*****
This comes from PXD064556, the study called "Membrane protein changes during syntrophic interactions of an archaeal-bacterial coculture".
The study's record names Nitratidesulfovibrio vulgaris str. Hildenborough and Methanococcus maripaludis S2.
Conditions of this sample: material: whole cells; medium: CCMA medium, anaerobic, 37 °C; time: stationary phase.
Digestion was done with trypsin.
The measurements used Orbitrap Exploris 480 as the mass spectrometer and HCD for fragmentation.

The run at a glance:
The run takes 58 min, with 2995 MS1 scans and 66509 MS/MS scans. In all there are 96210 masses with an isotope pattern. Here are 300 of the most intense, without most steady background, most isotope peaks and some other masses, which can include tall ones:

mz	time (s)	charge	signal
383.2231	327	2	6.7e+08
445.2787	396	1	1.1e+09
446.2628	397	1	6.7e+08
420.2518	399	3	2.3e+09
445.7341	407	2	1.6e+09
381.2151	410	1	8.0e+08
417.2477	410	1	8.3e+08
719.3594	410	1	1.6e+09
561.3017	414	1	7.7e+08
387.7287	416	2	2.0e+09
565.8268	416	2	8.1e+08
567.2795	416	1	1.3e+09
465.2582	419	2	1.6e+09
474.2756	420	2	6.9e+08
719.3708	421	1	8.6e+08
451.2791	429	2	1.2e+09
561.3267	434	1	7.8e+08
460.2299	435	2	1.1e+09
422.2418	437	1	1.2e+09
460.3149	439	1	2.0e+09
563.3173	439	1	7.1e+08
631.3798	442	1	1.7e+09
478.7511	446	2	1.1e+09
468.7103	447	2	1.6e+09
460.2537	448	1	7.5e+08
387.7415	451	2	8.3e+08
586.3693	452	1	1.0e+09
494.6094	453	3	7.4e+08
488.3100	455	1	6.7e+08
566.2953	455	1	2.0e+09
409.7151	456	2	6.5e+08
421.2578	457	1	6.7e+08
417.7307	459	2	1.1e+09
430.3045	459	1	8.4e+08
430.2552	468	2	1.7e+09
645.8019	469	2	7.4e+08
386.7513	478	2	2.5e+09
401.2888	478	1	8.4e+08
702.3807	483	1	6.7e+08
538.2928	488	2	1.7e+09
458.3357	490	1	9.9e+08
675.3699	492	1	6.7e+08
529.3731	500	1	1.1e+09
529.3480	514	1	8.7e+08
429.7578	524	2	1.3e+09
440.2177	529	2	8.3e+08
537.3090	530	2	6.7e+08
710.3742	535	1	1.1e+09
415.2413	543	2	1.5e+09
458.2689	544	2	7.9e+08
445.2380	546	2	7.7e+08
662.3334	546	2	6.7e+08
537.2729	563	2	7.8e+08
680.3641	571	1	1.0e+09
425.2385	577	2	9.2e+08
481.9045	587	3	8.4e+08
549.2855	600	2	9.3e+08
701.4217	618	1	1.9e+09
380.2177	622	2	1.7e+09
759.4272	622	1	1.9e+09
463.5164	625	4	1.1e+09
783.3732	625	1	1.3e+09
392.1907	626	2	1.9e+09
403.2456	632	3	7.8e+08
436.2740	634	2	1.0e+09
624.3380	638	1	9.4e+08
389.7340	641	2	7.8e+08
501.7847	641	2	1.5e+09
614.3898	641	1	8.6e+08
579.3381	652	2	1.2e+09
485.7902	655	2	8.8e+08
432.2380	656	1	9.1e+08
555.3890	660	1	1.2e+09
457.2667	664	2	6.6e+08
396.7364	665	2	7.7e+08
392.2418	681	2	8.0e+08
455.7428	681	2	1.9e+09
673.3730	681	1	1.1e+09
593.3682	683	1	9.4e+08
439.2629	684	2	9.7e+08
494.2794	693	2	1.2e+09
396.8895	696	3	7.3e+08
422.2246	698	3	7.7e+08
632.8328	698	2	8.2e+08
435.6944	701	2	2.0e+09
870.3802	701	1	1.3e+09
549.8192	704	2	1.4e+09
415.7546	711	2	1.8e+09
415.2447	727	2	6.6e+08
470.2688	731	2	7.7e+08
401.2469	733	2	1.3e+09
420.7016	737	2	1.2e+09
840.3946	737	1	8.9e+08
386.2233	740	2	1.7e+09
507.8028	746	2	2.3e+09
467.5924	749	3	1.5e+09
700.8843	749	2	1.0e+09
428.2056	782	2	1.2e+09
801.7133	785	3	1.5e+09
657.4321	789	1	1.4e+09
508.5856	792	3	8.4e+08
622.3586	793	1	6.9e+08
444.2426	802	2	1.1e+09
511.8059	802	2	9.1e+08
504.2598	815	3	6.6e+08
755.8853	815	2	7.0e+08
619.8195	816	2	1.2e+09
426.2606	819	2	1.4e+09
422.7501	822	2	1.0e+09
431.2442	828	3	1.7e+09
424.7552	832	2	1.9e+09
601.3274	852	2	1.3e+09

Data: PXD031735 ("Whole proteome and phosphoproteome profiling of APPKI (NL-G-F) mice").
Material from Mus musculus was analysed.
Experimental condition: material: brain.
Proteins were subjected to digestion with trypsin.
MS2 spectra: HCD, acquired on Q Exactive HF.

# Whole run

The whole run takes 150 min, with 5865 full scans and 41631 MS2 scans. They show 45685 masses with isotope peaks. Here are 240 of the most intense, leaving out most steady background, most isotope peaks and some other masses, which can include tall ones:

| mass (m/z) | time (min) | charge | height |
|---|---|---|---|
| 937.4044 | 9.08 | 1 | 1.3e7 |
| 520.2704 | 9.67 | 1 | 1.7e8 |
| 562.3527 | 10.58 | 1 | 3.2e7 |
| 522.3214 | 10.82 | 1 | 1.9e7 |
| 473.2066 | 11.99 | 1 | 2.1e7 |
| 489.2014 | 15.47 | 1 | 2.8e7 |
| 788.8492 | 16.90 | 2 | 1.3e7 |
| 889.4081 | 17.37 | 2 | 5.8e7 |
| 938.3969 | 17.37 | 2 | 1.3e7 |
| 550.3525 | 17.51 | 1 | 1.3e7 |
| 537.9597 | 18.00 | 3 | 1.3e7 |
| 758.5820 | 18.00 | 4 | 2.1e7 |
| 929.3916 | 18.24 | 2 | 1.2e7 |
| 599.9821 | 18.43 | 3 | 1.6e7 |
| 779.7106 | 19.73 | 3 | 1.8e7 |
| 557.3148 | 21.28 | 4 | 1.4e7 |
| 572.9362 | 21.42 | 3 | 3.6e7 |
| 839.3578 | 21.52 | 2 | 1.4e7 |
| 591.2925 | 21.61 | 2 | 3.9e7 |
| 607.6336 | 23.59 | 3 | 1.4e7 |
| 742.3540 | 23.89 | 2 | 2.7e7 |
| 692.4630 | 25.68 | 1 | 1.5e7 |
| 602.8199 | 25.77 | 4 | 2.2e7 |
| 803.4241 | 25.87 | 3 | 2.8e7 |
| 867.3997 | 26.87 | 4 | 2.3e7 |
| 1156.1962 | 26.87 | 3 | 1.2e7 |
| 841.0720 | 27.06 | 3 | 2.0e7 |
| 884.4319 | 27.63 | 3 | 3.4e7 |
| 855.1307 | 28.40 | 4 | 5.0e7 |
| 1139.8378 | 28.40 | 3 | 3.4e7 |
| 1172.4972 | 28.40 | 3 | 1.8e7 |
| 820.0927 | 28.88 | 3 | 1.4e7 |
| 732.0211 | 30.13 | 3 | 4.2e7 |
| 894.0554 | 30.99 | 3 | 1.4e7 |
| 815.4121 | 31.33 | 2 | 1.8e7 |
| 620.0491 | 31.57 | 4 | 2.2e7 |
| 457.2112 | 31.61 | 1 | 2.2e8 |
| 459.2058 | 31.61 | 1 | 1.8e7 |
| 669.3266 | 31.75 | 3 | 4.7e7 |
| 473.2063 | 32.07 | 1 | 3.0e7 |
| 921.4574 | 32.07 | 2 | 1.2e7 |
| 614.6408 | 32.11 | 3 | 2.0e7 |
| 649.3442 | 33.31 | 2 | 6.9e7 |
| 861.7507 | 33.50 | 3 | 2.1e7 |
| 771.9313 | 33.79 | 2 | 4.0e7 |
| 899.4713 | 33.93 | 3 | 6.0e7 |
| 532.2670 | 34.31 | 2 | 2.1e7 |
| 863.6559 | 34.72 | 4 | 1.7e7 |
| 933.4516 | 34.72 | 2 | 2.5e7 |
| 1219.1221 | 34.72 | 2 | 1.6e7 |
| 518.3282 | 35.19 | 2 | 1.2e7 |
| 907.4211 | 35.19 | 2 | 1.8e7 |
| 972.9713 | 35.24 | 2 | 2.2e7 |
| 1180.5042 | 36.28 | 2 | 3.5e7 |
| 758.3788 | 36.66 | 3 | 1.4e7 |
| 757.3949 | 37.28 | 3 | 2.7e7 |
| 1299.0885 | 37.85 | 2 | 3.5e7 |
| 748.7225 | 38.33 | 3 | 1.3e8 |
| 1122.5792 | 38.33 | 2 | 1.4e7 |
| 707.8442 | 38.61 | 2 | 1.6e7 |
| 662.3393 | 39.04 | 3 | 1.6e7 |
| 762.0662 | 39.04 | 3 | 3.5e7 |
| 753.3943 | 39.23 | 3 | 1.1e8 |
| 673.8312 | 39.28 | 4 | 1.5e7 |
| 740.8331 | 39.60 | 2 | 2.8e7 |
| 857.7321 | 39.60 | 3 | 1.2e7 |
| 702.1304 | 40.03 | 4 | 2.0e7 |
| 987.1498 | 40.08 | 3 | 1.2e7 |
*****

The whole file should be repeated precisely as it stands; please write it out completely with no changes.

This comes from PXD064556, the study called "Membrane protein changes during syntrophic interactions of an archaeal-bacterial coculture".
The study's record names Nitratidesulfovibrio vulgaris str. Hildenborough and Methanococcus maripaludis S2.
Conditions of this sample: material: whole cells; medium: CCMA medium, anaerobic, 37 °C; time: stationary phase.
Digestion was done with trypsin.
The measurements used Orbitrap Exploris 480 as the mass spectrometer and HCD for fragmentation.

The run at a glance:
The run takes 58 min, with 2995 MS1 scans and 66509 MS/MS scans. In all there are 96210 masses with an isotope pattern. Here are 300 of the most intense, without most steady background, most isotope peaks and some other masses, which can include tall ones:

mz	time (s)	charge	signal
383.2231	327	2	6.7e+08
445.2787	396	1	1.1e+09
446.2628	397	1	6.7e+08
420.2518	399	3	2.3e+09
445.7341	407	2	1.6e+09
381.2151	410	1	8.0e+08
417.2477	410	1	8.3e+08
719.3594	410	1	1.6e+09
561.3017	414	1	7.7e+08
387.7287	416	2	2.0e+09
565.8268	416	2	8.1e+08
567.2795	416	1	1.3e+09
465.2582	419	2	1.6e+09
474.2756	420	2	6.9e+08
719.3708	421	1	8.6e+08
451.2791	429	2	1.2e+09
561.3267	434	1	7.8e+08
460.2299	435	2	1.1e+09
422.2418	437	1	1.2e+09
460.3149	439	1	2.0e+09
563.3173	439	1	7.1e+08
631.3798	442	1	1.7e+09
478.7511	446	2	1.1e+09
468.7103	447	2	1.6e+09
460.2537	448	1	7.5e+08
387.7415	451	2	8.3e+08
586.3693	452	1	1.0e+09
494.6094	453	3	7.4e+08
488.3100	455	1	6.7e+08
566.2953	455	1	2.0e+09
409.7151	456	2	6.5e+08
421.2578	457	1	6.7e+08
417.7307	459	2	1.1e+09
430.3045	459	1	8.4e+08
430.2552	468	2	1.7e+09
645.8019	469	2	7.4e+08
386.7513	478	2	2.5e+09
401.2888	478	1	8.4e+08
702.3807	483	1	6.7e+08
538.2928	488	2	1.7e+09
458.3357	490	1	9.9e+08
675.3699	492	1	6.7e+08
529.3731	500	1	1.1e+09
529.3480	514	1	8.7e+08
429.7578	524	2	1.3e+09
440.2177	529	2	8.3e+08
537.3090	530	2	6.7e+08
710.3742	535	1	1.1e+09
415.2413	543	2	1.5e+09
458.2689	544	2	7.9e+08
445.2380	546	2	7.7e+08
662.3334	546	2	6.7e+08
537.2729	563	2	7.8e+08
680.3641	571	1	1.0e+09
425.2385	577	2	9.2e+08
481.9045	587	3	8.4e+08
549.2855	600	2	9.3e+08
701.4217	618	1	1.9e+09
380.2177	622	2	1.7e+09
759.4272	622	1	1.9e+09
463.5164	625	4	1.1e+09
783.3732	625	1	1.3e+09
392.1907	626	2	1.9e+09
403.2456	632	3	7.8e+08
436.2740	634	2	1.0e+09
624.3380	638	1	9.4e+08
389.7340	641	2	7.8e+08
501.7847	641	2	1.5e+09
614.3898	641	1	8.6e+08
579.3381	652	2	1.2e+09
485.7902	655	2	8.8e+08
432.2380	656	1	9.1e+08
555.3890	660	1	1.2e+09
457.2667	664	2	6.6e+08
396.7364	665	2	7.7e+08
392.2418	681	2	8.0e+08
455.7428	681	2	1.9e+09
673.3730	681	1	1.1e+09
593.3682	683	1	9.4e+08
439.2629	684	2	9.7e+08
494.2794	693	2	1.2e+09
396.8895	696	3	7.3e+08
422.2246	698	3	7.7e+08
632.8328	698	2	8.2e+08
435.6944	701	2	2.0e+09
870.3802	701	1	1.3e+09
549.8192	704	2	1.4e+09
415.7546	711	2	1.8e+09
415.2447	727	2	6.6e+08
470.2688	731	2	7.7e+08
401.2469	733	2	1.3e+09
420.7016	737	2	1.2e+09
840.3946	737	1	8.9e+08
386.2233	740	2	1.7e+09
507.8028	746	2	2.3e+09
467.5924	749	3	1.5e+09
700.8843	749	2	1.0e+09
428.2056	782	2	1.2e+09
801.7133	785	3	1.5e+09
657.4321	789	1	1.4e+09
508.5856	792	3	8.4e+08
622.3586	793	1	6.9e+08
444.2426	802	2	1.1e+09
511.8059	802	2	9.1e+08
504.2598	815	3	6.6e+08
755.8853	815	2	7.0e+08
619.8195	816	2	1.2e+09
426.2606	819	2	1.4e+09
422.7501	822	2	1.0e+09
431.2442	828	3	1.7e+09
424.7552	832	2	1.9e+09
601.3274	852	2	1.3e+09

Data: PXD031735 ("Whole proteome and phosphoproteome profiling of APPKI (NL-G-F) mice").
Material from Mus musculus was analysed.
Experimental condition: material: brain.
Proteins were subjected to digestion with trypsin.
MS2 spectra: HCD, acquired on Q Exactive HF.

# Whole run

The whole run takes 150 min, with 5865 full scans and 41631 MS2 scans. They show 45685 masses with isotope peaks. Here are 240 of the most intense, leaving out most steady background, most isotope peaks and some other masses, which can include tall ones:

| mass (m/z) | time (min) | charge | height |
|---|---|---|---|
| 937.4044 | 9.08 | 1 | 1.3e7 |
| 520.2704 | 9.67 | 1 | 1.7e8 |
| 562.3527 | 10.58 | 1 | 3.2e7 |
| 522.3214 | 10.82 | 1 | 1.9e7 |
| 473.2066 | 11.99 | 1 | 2.1e7 |
| 489.2014 | 15.47 | 1 | 2.8e7 |
| 788.8492 | 16.90 | 2 | 1.3e7 |
| 889.4081 | 17.37 | 2 | 5.8e7 |
| 938.3969 | 17.37 | 2 | 1.3e7 |
| 550.3525 | 17.51 | 1 | 1.3e7 |
| 537.9597 | 18.00 | 3 | 1.3e7 |
| 758.5820 | 18.00 | 4 | 2.1e7 |
| 929.3916 | 18.24 | 2 | 1.2e7 |
| 599.9821 | 18.43 | 3 | 1.6e7 |
| 779.7106 | 19.73 | 3 | 1.8e7 |
| 557.3148 | 21.28 | 4 | 1.4e7 |
| 572.9362 | 21.42 | 3 | 3.6e7 |
| 839.3578 | 21.52 | 2 | 1.4e7 |
| 591.2925 | 21.61 | 2 | 3.9e7 |
| 607.6336 | 23.59 | 3 | 1.4e7 |
| 742.3540 | 23.89 | 2 | 2.7e7 |
| 692.4630 | 25.68 | 1 | 1.5e7 |
| 602.8199 | 25.77 | 4 | 2.2e7 |
| 803.4241 | 25.87 | 3 | 2.8e7 |
| 867.3997 | 26.87 | 4 | 2.3e7 |
| 1156.1962 | 26.87 | 3 | 1.2e7 |
| 841.0720 | 27.06 | 3 | 2.0e7 |
| 884.4319 | 27.63 | 3 | 3.4e7 |
| 855.1307 | 28.40 | 4 | 5.0e7 |
| 1139.8378 | 28.40 | 3 | 3.4e7 |
| 1172.4972 | 28.40 | 3 | 1.8e7 |
| 820.0927 | 28.88 | 3 | 1.4e7 |
| 732.0211 | 30.13 | 3 | 4.2e7 |
| 894.0554 | 30.99 | 3 | 1.4e7 |
| 815.4121 | 31.33 | 2 | 1.8e7 |
| 620.0491 | 31.57 | 4 | 2.2e7 |
| 457.2112 | 31.61 | 1 | 2.2e8 |
| 459.2058 | 31.61 | 1 | 1.8e7 |
| 669.3266 | 31.75 | 3 | 4.7e7 |
| 473.2063 | 32.07 | 1 | 3.0e7 |
| 921.4574 | 32.07 | 2 | 1.2e7 |
| 614.6408 | 32.11 | 3 | 2.0e7 |
| 649.3442 | 33.31 | 2 | 6.9e7 |
| 861.7507 | 33.50 | 3 | 2.1e7 |
| 771.9313 | 33.79 | 2 | 4.0e7 |
| 899.4713 | 33.93 | 3 | 6.0e7 |
| 532.2670 | 34.31 | 2 | 2.1e7 |
| 863.6559 | 34.72 | 4 | 1.7e7 |
| 933.4516 | 34.72 | 2 | 2.5e7 |
| 1219.1221 | 34.72 | 2 | 1.6e7 |
| 518.3282 | 35.19 | 2 | 1.2e7 |
| 907.4211 | 35.19 | 2 | 1.8e7 |
| 972.9713 | 35.24 | 2 | 2.2e7 |
| 1180.5042 | 36.28 | 2 | 3.5e7 |
| 758.3788 | 36.66 | 3 | 1.4e7 |
| 757.3949 | 37.28 | 3 | 2.7e7 |
| 1299.0885 | 37.85 | 2 | 3.5e7 |
| 748.7225 | 38.33 | 3 | 1.3e8 |
| 1122.5792 | 38.33 | 2 | 1.4e7 |
| 707.8442 | 38.61 | 2 | 1.6e7 |
| 662.3393 | 39.04 | 3 | 1.6e7 |
| 762.0662 | 39.04 | 3 | 3.5e7 |
| 753.3943 | 39.23 | 3 | 1.1e8 |
| 673.8312 | 39.28 | 4 | 1.5e7 |
| 740.8331 | 39.60 | 2 | 2.8e7 |
| 857.7321 | 39.60 | 3 | 1.2e7 |
| 702.1304 | 40.03 | 4 | 2.0e7 |
| 987.1498 | 40.08 | 3 | 1.2e7 |